Public Key Cryptography
Today's asymmetric or public key cryptography systems are a significant development over conventional symmetric cryptography systems in that they permit two parties to swap data privately in the existence of possible eavesdroppers, without earlier agreeing on a "shared secret." Such a system is a called "asymmetric" because it is based on the thought of a matched cryptographic key pair in which a cryptographic key is no longer a simple "shared secret," but rather is divide into two sub keys, the private key and public key.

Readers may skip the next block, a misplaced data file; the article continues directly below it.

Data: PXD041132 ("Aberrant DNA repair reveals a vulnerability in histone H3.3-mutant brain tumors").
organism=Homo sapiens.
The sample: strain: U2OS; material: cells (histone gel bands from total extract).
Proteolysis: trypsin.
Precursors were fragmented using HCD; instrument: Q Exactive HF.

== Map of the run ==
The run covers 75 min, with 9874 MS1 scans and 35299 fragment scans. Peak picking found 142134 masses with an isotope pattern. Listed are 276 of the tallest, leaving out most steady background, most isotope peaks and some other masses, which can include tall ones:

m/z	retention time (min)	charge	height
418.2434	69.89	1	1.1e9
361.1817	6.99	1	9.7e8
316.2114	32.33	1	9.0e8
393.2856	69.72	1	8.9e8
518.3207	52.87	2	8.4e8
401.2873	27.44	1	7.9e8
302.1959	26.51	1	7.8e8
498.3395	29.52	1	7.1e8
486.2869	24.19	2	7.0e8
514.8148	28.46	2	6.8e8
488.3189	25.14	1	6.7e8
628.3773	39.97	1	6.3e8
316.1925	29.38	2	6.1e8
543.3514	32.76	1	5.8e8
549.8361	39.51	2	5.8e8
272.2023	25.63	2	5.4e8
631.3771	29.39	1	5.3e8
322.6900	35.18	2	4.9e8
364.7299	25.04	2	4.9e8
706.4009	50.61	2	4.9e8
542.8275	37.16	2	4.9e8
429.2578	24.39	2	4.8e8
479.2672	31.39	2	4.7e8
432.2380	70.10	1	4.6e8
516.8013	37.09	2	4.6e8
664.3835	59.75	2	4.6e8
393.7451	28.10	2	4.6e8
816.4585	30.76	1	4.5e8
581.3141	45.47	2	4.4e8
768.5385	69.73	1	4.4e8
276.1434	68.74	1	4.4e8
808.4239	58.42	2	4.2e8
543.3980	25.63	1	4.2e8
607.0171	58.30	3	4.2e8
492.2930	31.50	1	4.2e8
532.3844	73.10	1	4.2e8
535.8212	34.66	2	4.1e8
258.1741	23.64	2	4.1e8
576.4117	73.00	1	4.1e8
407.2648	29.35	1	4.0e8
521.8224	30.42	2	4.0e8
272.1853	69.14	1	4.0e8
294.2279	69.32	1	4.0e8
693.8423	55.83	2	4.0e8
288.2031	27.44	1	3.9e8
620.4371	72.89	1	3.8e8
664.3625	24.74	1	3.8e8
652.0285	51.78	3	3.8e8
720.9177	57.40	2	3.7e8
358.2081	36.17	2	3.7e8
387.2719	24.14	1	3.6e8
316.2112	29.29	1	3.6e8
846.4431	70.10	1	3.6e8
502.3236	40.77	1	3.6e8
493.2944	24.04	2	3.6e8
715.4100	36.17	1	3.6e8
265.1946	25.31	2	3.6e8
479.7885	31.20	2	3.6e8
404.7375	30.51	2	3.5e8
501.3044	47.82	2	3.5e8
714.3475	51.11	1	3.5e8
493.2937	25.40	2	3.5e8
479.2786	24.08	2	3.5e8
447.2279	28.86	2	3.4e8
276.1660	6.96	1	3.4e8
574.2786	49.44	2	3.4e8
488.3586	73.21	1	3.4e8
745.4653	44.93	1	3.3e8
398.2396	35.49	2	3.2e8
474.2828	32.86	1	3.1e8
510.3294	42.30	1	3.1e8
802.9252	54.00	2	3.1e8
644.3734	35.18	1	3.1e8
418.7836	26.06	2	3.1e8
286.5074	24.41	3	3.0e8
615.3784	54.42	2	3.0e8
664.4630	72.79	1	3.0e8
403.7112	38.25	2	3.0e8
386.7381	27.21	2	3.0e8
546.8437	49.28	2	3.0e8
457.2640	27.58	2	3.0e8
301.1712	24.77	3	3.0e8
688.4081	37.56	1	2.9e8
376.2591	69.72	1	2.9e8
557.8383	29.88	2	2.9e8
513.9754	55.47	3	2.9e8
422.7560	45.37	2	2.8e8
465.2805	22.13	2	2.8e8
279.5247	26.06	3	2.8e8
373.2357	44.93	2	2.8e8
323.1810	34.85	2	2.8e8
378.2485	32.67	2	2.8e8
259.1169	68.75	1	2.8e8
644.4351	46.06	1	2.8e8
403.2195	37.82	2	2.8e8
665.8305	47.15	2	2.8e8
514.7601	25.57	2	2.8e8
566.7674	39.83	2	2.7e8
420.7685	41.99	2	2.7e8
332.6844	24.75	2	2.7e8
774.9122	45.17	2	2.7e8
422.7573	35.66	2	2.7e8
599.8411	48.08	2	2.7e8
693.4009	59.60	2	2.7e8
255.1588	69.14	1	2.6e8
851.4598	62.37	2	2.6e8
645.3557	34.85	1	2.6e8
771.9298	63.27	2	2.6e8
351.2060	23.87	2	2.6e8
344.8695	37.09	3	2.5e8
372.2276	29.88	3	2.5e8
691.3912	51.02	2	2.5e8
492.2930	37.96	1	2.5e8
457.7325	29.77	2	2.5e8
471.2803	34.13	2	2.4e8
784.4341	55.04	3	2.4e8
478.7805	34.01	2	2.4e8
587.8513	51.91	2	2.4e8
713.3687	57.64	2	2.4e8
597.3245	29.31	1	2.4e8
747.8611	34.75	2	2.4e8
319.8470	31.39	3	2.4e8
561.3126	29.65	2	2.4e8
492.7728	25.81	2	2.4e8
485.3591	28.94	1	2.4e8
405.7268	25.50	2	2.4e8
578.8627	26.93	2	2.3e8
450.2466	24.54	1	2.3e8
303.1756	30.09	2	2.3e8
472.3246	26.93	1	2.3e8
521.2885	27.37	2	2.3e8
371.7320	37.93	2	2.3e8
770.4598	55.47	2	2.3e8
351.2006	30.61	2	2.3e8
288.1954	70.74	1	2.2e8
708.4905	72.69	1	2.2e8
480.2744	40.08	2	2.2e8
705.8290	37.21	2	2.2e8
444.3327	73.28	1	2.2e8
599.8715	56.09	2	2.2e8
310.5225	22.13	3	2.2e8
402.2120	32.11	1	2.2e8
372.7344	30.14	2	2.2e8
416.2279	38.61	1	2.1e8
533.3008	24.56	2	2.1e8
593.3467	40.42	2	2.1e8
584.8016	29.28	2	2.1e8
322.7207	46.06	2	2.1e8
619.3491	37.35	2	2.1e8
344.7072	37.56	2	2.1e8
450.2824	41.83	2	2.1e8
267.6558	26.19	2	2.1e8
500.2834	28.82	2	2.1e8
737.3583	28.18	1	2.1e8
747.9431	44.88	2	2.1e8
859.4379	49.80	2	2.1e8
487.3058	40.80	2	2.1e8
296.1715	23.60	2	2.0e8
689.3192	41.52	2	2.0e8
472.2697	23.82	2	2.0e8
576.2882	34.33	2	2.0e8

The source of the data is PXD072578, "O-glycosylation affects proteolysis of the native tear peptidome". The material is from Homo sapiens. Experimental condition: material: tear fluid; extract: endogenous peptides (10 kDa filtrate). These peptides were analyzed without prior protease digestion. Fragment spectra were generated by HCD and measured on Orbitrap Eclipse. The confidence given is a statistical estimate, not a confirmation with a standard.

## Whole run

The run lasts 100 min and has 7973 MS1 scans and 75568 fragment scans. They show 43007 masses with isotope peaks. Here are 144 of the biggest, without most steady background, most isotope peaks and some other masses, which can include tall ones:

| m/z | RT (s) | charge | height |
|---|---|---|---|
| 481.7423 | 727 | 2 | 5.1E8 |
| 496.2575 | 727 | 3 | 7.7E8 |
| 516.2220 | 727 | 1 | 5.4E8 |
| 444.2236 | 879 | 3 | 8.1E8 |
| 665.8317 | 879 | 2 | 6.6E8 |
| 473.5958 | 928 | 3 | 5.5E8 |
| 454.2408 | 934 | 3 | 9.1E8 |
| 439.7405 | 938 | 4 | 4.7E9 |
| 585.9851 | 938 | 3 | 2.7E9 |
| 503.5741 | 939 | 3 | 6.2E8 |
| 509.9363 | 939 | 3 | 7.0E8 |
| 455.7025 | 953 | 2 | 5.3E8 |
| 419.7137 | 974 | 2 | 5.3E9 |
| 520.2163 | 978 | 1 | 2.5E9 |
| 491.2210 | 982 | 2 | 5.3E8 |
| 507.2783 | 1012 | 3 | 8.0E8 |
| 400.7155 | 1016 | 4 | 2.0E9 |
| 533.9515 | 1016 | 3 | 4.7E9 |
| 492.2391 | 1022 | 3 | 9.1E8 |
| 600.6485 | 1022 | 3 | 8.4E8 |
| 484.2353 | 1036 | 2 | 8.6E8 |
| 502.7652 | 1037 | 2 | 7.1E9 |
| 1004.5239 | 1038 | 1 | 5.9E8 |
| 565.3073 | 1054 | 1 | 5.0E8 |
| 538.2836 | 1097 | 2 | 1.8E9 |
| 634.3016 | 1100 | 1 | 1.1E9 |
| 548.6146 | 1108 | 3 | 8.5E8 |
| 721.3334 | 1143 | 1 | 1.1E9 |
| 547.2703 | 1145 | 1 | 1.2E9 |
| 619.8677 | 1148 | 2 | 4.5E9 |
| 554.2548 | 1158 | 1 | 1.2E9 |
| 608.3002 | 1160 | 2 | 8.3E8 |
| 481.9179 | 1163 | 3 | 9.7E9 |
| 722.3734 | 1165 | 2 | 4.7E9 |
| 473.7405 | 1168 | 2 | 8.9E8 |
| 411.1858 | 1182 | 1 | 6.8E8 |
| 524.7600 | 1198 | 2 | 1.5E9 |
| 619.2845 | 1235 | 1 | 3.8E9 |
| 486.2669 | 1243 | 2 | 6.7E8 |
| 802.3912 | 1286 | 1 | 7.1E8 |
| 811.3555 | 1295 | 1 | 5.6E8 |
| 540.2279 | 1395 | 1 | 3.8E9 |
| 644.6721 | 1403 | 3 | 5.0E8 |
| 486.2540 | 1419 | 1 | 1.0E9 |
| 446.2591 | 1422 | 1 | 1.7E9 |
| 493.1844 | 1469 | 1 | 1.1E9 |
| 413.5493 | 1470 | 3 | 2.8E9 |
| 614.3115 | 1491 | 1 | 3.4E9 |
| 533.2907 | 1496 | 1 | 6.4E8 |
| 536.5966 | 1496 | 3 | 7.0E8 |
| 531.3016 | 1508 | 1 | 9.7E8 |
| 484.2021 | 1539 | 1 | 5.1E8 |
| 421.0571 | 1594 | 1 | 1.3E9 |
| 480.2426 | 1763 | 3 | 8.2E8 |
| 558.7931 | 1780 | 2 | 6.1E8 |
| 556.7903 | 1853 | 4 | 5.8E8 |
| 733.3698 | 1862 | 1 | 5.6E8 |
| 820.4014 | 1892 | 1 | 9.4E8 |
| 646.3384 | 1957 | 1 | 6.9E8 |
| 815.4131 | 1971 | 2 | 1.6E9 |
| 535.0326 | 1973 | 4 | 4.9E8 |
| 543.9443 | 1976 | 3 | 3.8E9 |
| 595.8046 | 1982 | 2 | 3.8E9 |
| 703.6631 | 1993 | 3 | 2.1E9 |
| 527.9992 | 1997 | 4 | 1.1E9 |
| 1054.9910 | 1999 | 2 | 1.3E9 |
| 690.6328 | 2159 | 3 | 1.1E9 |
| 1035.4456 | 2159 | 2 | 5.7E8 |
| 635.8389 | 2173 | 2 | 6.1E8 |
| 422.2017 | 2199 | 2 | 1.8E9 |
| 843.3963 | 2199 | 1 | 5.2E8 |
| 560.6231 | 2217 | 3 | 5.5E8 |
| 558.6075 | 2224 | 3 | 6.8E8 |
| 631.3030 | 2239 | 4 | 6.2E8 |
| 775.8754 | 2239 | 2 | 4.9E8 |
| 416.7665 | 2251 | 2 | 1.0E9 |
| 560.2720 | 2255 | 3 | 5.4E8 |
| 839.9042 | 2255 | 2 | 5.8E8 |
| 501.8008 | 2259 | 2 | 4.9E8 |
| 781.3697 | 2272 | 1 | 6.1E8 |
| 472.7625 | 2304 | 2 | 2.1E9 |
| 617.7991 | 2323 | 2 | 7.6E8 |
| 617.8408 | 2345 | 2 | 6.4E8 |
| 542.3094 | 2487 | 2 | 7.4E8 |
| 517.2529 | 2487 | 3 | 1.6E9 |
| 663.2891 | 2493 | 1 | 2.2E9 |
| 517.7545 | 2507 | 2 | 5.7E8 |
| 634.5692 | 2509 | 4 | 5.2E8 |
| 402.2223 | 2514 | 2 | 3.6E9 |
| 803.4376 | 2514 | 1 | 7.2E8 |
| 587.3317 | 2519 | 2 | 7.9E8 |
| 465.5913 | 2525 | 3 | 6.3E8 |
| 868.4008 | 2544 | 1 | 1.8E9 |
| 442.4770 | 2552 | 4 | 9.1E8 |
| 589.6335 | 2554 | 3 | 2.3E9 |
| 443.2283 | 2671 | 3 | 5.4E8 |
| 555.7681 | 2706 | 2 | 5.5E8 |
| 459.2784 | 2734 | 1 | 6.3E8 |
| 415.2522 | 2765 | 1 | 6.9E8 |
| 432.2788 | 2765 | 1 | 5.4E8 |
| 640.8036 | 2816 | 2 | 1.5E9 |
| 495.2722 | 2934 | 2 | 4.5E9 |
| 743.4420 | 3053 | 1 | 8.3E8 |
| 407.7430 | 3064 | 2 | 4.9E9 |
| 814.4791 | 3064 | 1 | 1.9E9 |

Abstractly, a participant wanting to receive encrypted communications using an asymmetric cryptography system first generates such a key pair, keeping the private-key portion as a secret and "publishing" the public-key portion to all parties that want to encrypt data for that participant. Because enciphering data requires only access to the public key, and decrypting data requires the private key, such a system in principle can sidestep the first layer of difficulty in the key organization problem because no common secret need be exchanged.